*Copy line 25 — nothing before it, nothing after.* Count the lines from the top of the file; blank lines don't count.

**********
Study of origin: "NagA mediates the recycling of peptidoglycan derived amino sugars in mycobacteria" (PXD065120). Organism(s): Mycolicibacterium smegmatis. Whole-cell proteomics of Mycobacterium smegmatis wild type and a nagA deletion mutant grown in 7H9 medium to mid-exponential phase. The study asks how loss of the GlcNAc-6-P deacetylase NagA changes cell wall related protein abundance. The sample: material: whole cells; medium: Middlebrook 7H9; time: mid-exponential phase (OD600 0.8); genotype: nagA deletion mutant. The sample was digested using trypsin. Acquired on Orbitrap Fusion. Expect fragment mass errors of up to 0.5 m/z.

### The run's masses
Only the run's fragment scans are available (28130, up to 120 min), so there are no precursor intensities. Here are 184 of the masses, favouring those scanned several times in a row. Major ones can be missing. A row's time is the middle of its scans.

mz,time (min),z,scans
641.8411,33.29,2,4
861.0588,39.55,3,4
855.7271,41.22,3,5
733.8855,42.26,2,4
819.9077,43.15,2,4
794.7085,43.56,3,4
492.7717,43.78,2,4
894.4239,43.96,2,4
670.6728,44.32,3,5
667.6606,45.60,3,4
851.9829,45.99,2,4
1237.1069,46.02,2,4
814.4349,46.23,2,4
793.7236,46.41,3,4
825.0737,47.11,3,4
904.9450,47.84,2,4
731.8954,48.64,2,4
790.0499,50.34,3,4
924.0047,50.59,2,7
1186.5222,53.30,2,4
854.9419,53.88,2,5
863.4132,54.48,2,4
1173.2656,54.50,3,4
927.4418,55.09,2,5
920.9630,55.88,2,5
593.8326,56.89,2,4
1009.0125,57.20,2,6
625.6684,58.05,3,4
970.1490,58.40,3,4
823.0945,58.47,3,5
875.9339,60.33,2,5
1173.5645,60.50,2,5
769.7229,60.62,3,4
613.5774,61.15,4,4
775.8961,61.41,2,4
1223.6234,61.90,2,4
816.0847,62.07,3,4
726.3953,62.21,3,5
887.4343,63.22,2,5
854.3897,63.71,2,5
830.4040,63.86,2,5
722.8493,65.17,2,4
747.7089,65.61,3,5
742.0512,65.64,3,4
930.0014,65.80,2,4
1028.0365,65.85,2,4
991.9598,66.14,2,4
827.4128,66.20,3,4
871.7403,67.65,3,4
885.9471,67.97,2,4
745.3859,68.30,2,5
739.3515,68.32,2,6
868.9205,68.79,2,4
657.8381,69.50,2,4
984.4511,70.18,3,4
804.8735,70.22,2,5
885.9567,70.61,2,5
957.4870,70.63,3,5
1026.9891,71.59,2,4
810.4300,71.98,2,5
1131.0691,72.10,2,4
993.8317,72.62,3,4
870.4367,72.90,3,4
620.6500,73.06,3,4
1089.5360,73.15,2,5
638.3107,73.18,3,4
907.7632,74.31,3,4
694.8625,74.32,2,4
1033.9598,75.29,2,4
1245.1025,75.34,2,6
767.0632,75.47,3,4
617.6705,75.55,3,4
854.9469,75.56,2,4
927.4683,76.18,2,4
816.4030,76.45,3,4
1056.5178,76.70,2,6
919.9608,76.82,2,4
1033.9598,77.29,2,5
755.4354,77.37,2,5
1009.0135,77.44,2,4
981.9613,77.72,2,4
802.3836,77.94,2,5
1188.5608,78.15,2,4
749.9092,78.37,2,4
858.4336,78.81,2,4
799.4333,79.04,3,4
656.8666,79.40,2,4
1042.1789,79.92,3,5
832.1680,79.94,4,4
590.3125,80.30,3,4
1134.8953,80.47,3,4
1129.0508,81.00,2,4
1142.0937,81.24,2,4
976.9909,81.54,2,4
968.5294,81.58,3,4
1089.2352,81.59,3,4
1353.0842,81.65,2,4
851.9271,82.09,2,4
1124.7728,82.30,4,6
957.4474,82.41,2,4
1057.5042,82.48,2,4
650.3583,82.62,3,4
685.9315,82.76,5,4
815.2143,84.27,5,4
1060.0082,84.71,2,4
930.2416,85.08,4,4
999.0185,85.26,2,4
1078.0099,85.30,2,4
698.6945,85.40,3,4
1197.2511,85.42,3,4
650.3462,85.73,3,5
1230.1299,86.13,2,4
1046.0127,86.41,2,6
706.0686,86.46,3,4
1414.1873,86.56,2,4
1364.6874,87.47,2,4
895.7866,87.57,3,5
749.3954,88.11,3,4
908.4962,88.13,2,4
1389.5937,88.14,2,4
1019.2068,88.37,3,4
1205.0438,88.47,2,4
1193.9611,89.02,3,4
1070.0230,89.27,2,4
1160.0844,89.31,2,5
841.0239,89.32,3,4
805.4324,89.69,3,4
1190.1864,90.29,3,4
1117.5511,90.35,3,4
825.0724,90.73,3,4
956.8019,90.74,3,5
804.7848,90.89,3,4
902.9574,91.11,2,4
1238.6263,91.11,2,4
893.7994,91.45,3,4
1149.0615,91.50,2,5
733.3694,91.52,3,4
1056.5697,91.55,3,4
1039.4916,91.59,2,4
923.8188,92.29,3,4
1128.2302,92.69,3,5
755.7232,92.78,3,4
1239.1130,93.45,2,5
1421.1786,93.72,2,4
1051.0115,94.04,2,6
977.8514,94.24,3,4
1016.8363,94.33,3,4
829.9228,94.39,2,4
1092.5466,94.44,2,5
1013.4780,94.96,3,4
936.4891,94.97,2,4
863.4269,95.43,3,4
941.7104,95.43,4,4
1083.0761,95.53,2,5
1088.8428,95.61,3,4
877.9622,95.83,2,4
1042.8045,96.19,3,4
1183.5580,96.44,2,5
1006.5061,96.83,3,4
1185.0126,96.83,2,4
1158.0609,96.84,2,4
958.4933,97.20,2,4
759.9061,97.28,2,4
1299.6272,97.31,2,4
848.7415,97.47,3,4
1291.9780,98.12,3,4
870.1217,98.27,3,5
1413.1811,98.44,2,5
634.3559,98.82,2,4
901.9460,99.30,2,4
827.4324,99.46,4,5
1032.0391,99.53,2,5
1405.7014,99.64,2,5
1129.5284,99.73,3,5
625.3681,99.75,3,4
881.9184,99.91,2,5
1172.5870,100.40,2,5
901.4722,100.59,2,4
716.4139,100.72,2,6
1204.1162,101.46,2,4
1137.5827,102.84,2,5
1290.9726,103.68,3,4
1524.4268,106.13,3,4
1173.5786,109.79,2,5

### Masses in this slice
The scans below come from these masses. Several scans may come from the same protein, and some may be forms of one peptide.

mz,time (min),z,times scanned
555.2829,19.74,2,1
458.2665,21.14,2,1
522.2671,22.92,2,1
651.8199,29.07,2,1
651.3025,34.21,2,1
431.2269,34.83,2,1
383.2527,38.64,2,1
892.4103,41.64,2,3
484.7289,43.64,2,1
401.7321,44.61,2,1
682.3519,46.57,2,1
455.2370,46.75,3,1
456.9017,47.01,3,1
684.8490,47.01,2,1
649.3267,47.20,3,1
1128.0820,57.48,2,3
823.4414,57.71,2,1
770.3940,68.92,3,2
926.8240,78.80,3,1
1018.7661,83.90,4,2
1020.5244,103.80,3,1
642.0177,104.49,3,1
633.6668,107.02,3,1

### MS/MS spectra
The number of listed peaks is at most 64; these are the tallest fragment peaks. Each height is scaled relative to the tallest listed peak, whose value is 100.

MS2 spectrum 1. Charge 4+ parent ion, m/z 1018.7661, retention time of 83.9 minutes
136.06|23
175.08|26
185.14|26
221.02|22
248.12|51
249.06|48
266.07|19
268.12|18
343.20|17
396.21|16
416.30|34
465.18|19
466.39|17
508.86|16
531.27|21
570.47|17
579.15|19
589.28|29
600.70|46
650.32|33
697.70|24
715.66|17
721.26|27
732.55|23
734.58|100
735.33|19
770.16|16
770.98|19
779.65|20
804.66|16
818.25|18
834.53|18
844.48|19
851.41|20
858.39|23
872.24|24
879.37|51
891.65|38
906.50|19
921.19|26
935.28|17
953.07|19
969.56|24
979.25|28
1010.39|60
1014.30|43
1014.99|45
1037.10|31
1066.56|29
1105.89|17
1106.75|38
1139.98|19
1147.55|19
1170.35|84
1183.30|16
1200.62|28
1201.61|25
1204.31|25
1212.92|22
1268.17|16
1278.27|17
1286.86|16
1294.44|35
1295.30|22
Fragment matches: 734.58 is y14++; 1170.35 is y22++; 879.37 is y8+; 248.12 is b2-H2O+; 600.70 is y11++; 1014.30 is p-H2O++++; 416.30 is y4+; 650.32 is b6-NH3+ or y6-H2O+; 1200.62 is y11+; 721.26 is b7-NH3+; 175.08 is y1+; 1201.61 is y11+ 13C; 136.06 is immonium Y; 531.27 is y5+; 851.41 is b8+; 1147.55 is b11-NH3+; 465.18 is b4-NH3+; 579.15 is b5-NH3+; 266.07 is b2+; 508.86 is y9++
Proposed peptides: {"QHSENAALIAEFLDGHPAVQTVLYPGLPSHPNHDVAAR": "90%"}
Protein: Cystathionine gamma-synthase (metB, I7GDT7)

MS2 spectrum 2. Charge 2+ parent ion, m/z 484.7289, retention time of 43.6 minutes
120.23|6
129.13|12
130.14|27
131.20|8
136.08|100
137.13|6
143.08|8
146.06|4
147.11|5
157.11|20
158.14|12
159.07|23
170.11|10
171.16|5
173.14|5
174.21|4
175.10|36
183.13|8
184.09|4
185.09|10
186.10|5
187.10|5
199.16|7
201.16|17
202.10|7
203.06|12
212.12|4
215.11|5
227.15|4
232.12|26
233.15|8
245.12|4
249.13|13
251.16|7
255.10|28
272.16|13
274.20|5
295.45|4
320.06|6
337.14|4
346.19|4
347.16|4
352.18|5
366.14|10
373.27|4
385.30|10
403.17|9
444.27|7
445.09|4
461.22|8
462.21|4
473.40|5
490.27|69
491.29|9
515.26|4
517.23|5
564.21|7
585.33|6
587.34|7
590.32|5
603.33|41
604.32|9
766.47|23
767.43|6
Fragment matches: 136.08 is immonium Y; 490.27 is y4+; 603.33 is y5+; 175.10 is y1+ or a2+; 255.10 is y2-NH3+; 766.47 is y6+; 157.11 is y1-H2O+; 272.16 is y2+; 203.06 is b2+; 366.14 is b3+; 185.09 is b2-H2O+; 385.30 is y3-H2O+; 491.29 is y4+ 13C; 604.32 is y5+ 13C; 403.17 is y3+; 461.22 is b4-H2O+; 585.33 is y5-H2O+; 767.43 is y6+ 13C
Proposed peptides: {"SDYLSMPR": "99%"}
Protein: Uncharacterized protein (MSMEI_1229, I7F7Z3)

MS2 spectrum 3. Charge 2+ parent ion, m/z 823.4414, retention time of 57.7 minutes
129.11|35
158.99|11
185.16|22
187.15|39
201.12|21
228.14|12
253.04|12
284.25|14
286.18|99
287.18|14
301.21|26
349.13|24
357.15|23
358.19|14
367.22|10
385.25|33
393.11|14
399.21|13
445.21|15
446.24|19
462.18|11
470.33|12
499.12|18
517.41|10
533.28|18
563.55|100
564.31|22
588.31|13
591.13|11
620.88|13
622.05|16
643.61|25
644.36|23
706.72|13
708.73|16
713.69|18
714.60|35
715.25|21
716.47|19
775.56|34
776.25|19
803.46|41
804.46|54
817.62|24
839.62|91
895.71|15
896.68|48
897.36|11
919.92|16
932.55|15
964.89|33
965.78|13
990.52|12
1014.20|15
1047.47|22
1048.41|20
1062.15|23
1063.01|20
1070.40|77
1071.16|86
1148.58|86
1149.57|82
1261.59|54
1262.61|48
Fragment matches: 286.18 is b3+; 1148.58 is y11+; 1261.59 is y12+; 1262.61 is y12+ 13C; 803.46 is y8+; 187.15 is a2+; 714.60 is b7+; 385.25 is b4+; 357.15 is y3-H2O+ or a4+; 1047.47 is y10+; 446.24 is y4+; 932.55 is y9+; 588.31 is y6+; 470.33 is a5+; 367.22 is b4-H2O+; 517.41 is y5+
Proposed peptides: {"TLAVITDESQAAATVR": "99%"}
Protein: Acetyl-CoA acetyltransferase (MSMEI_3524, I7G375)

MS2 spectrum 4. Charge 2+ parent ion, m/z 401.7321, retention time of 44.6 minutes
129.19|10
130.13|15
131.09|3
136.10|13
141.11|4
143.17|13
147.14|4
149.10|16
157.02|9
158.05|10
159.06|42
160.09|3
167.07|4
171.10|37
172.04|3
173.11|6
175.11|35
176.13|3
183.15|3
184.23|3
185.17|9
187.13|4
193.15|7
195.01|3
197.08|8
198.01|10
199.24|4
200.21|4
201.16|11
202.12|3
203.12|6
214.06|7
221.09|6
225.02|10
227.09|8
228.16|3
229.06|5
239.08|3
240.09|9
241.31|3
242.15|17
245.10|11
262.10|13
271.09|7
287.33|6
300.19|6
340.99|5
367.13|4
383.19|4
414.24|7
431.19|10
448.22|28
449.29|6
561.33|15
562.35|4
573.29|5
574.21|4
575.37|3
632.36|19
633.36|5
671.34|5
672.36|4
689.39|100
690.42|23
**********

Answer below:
854.9419,53.88,2,5